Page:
In terms of future research, further clinical trials should aim for higher-quality designs that are reproducible. Moreover, multi-site collaborations would facilitate the recruitment of large sample sizes, which would enable generalization of the results and making inferences based on the severity of the impairments. Assessing the effects of Lokomat training in the medium and long terms by conducting post-training follow-ups would also contribute to evaluating the effectiveness of this robotic technology. Future studies should integrate models such as the ICF to help guide and standardize the assessment of RAGT (e.g., body function and structure, activities, and participation) in children and adolescents with CP. In addition, there is a need to develop methods that will help better select RAGT settings according to a therapeutic objective, for example, by using electromyography to select the settings that will mostly involve a deficient muscle group. Additionally, methods must be developed to determine the optimal dose and intensity of the training. For example, the intensity during training can be monitored and quantified by using accelerometers or heart rate monitors. These tools could also provide information about the patient’s daily life-based gait performance, as a complement to laboratory-based assessments, improving the understanding of the patient’s overall gait challenges and shaping the goals developed with the families and children.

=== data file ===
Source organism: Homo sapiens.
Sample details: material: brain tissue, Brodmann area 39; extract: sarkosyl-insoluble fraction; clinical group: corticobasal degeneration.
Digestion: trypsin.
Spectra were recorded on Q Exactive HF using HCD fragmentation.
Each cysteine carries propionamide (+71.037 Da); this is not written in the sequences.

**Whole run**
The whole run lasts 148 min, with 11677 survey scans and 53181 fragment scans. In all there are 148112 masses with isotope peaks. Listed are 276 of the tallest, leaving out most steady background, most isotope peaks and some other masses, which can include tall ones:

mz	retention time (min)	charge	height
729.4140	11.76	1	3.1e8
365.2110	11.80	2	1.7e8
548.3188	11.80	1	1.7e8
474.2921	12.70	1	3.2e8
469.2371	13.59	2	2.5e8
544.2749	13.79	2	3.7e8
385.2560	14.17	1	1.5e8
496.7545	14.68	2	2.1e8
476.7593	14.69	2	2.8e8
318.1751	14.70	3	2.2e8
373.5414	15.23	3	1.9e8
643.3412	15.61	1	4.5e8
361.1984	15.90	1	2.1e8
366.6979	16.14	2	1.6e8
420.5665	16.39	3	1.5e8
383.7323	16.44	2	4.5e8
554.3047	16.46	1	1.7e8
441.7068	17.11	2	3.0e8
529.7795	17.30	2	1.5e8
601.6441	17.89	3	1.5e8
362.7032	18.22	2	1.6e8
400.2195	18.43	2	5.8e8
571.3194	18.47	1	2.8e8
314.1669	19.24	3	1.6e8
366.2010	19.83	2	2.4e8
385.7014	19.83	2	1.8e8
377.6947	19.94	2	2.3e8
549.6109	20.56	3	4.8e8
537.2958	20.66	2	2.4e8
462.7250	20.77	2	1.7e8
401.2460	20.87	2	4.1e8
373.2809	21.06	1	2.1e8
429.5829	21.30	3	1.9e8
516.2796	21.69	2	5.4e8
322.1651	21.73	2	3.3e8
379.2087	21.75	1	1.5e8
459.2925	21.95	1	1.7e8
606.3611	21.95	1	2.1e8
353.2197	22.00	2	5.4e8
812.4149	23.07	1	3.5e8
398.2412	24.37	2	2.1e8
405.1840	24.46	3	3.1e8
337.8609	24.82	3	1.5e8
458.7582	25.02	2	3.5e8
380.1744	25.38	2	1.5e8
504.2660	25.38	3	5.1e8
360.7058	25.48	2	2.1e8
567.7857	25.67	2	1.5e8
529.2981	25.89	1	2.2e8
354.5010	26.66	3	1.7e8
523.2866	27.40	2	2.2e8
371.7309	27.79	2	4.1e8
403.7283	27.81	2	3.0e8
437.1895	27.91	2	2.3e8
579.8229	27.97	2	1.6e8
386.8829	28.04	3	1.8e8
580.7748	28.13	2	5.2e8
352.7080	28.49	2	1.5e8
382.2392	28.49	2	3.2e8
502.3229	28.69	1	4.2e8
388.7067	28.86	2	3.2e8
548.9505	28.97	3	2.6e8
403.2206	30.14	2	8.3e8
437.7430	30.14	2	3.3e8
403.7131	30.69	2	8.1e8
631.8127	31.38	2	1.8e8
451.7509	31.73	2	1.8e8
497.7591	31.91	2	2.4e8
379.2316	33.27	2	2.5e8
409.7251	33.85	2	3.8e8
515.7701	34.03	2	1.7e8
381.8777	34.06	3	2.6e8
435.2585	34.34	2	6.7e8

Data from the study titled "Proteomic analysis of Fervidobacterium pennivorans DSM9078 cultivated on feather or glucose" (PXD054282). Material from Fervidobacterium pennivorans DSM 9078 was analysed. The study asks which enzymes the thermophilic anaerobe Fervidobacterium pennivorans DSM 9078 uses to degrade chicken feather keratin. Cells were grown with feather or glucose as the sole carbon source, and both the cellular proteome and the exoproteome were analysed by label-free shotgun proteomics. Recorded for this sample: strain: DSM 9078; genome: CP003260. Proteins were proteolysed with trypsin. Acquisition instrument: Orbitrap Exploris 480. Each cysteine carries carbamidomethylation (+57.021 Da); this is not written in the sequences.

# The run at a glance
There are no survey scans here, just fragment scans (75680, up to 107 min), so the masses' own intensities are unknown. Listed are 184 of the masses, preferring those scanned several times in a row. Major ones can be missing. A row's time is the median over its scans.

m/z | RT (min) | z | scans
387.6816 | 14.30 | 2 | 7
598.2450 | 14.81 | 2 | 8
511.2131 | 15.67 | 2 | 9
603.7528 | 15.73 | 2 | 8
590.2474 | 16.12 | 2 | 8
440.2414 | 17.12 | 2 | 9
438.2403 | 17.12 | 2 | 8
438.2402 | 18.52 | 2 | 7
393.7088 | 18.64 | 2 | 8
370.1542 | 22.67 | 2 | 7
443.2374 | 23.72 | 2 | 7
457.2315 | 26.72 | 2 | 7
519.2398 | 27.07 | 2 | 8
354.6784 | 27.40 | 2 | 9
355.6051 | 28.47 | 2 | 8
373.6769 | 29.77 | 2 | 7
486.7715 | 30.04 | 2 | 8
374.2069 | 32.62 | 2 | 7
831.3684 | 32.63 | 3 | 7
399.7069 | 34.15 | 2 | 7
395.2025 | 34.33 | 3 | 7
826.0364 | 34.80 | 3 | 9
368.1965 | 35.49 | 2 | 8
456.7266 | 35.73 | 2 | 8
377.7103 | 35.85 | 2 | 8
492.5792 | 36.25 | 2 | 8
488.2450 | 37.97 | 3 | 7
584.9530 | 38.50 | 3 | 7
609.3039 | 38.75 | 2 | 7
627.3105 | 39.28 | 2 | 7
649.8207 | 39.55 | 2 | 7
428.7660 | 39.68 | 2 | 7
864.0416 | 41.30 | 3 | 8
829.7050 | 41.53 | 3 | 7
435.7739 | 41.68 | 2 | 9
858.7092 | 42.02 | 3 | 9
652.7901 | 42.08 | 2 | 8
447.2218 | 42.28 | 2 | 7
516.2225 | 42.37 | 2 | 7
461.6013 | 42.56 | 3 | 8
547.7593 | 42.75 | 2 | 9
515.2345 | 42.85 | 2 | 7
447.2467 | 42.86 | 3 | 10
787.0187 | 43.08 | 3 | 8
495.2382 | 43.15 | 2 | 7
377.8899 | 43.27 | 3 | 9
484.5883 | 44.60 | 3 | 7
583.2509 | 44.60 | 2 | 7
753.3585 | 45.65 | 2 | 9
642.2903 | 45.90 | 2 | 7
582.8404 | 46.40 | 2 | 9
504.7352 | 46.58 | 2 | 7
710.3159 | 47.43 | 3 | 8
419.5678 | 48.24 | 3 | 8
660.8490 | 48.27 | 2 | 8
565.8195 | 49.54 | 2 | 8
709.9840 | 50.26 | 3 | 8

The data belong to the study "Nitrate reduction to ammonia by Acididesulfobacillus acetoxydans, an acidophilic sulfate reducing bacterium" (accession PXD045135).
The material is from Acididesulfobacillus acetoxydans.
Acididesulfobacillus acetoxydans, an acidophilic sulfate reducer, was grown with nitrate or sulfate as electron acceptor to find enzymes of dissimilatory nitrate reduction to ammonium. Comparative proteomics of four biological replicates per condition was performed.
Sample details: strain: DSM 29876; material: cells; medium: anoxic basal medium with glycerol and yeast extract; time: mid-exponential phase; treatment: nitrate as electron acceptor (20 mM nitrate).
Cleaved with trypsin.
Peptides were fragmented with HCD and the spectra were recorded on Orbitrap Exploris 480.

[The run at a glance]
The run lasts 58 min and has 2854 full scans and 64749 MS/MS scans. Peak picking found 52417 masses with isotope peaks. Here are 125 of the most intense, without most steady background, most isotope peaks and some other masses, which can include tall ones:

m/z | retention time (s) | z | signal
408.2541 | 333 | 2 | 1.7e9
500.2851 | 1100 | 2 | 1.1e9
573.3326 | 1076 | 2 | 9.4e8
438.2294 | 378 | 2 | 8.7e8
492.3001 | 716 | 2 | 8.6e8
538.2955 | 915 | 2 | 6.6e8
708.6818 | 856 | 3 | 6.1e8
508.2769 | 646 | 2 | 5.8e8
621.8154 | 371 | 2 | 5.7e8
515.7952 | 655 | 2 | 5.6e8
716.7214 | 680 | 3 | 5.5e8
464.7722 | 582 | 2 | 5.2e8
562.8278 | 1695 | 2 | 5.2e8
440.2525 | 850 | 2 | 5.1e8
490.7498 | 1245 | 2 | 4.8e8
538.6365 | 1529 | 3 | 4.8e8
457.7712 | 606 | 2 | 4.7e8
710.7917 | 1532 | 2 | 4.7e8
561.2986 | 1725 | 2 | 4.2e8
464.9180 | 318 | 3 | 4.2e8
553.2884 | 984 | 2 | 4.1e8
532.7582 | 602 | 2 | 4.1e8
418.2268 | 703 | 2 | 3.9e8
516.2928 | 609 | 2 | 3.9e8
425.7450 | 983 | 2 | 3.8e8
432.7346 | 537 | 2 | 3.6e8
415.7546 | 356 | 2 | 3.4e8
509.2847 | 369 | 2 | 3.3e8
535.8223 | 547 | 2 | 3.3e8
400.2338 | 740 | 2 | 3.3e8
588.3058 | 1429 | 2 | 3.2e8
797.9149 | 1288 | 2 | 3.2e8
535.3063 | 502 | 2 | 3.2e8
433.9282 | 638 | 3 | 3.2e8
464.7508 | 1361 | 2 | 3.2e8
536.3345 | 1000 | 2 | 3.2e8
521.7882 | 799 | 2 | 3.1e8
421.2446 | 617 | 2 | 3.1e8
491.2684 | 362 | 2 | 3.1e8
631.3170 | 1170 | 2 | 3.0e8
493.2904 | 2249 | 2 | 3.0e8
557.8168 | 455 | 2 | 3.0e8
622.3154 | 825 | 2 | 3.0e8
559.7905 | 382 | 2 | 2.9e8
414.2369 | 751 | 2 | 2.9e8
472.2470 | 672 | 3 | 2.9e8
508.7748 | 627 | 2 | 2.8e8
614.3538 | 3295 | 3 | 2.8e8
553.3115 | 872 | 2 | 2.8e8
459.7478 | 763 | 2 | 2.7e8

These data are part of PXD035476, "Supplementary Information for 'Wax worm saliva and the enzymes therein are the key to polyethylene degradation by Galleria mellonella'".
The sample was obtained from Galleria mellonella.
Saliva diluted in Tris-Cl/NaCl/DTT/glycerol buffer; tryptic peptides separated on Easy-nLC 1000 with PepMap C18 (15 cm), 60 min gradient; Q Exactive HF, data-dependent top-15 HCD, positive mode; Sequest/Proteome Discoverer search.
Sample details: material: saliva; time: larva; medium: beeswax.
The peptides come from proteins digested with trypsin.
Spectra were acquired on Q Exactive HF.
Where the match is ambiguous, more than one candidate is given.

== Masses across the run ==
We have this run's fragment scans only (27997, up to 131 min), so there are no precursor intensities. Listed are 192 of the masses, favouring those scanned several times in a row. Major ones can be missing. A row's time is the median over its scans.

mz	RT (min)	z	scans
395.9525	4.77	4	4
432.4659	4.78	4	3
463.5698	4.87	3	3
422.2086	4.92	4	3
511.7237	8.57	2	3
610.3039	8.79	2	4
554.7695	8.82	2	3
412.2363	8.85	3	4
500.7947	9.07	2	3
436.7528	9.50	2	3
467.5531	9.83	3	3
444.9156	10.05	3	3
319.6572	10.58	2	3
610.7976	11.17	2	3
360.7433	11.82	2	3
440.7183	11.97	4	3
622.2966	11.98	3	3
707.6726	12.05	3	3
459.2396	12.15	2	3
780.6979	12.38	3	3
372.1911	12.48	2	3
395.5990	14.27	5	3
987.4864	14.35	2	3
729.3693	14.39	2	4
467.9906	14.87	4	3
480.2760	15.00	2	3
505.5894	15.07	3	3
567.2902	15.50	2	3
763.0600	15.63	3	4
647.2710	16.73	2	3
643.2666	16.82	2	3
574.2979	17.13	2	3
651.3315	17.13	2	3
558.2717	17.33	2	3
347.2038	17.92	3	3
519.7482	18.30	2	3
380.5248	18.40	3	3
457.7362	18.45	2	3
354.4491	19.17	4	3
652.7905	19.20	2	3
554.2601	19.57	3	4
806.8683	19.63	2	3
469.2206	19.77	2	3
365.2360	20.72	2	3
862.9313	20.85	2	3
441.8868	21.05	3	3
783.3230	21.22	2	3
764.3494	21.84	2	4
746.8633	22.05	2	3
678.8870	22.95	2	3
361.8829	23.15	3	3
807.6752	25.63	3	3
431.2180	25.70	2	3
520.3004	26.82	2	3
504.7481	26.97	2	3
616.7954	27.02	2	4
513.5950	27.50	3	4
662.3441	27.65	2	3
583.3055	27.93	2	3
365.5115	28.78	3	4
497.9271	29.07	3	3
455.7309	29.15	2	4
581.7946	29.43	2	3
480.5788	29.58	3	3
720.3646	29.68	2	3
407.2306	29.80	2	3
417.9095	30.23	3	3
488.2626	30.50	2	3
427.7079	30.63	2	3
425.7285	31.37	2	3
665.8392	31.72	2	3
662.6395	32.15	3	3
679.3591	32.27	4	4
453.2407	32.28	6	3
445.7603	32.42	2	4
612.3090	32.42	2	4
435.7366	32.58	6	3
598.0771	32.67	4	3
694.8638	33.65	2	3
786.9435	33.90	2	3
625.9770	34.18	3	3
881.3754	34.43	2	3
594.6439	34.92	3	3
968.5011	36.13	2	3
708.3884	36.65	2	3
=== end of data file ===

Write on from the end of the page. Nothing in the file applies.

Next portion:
5. Conclusions

This review summarized intervention protocols, Lokomat settings, and the main effects of RAGT training on children and adolescents with CP. The heterogeneity of the studies did not allow the generation of guidelines and highlights the need for protocol standardization in reporting intervention protocols. Indeed, standardization will be essential to ensure that the Lokomat is used to its full potential to provide the greatest possible gait benefits to this population. Finally, this study consists of a narrative review that is based on subjective analysis of the literature on RAGT in children and adolescents with CP. Thus, a systematic review and meta-analysis is needed in future research to generate more substantial conclusions and clinical recommendations on this topic.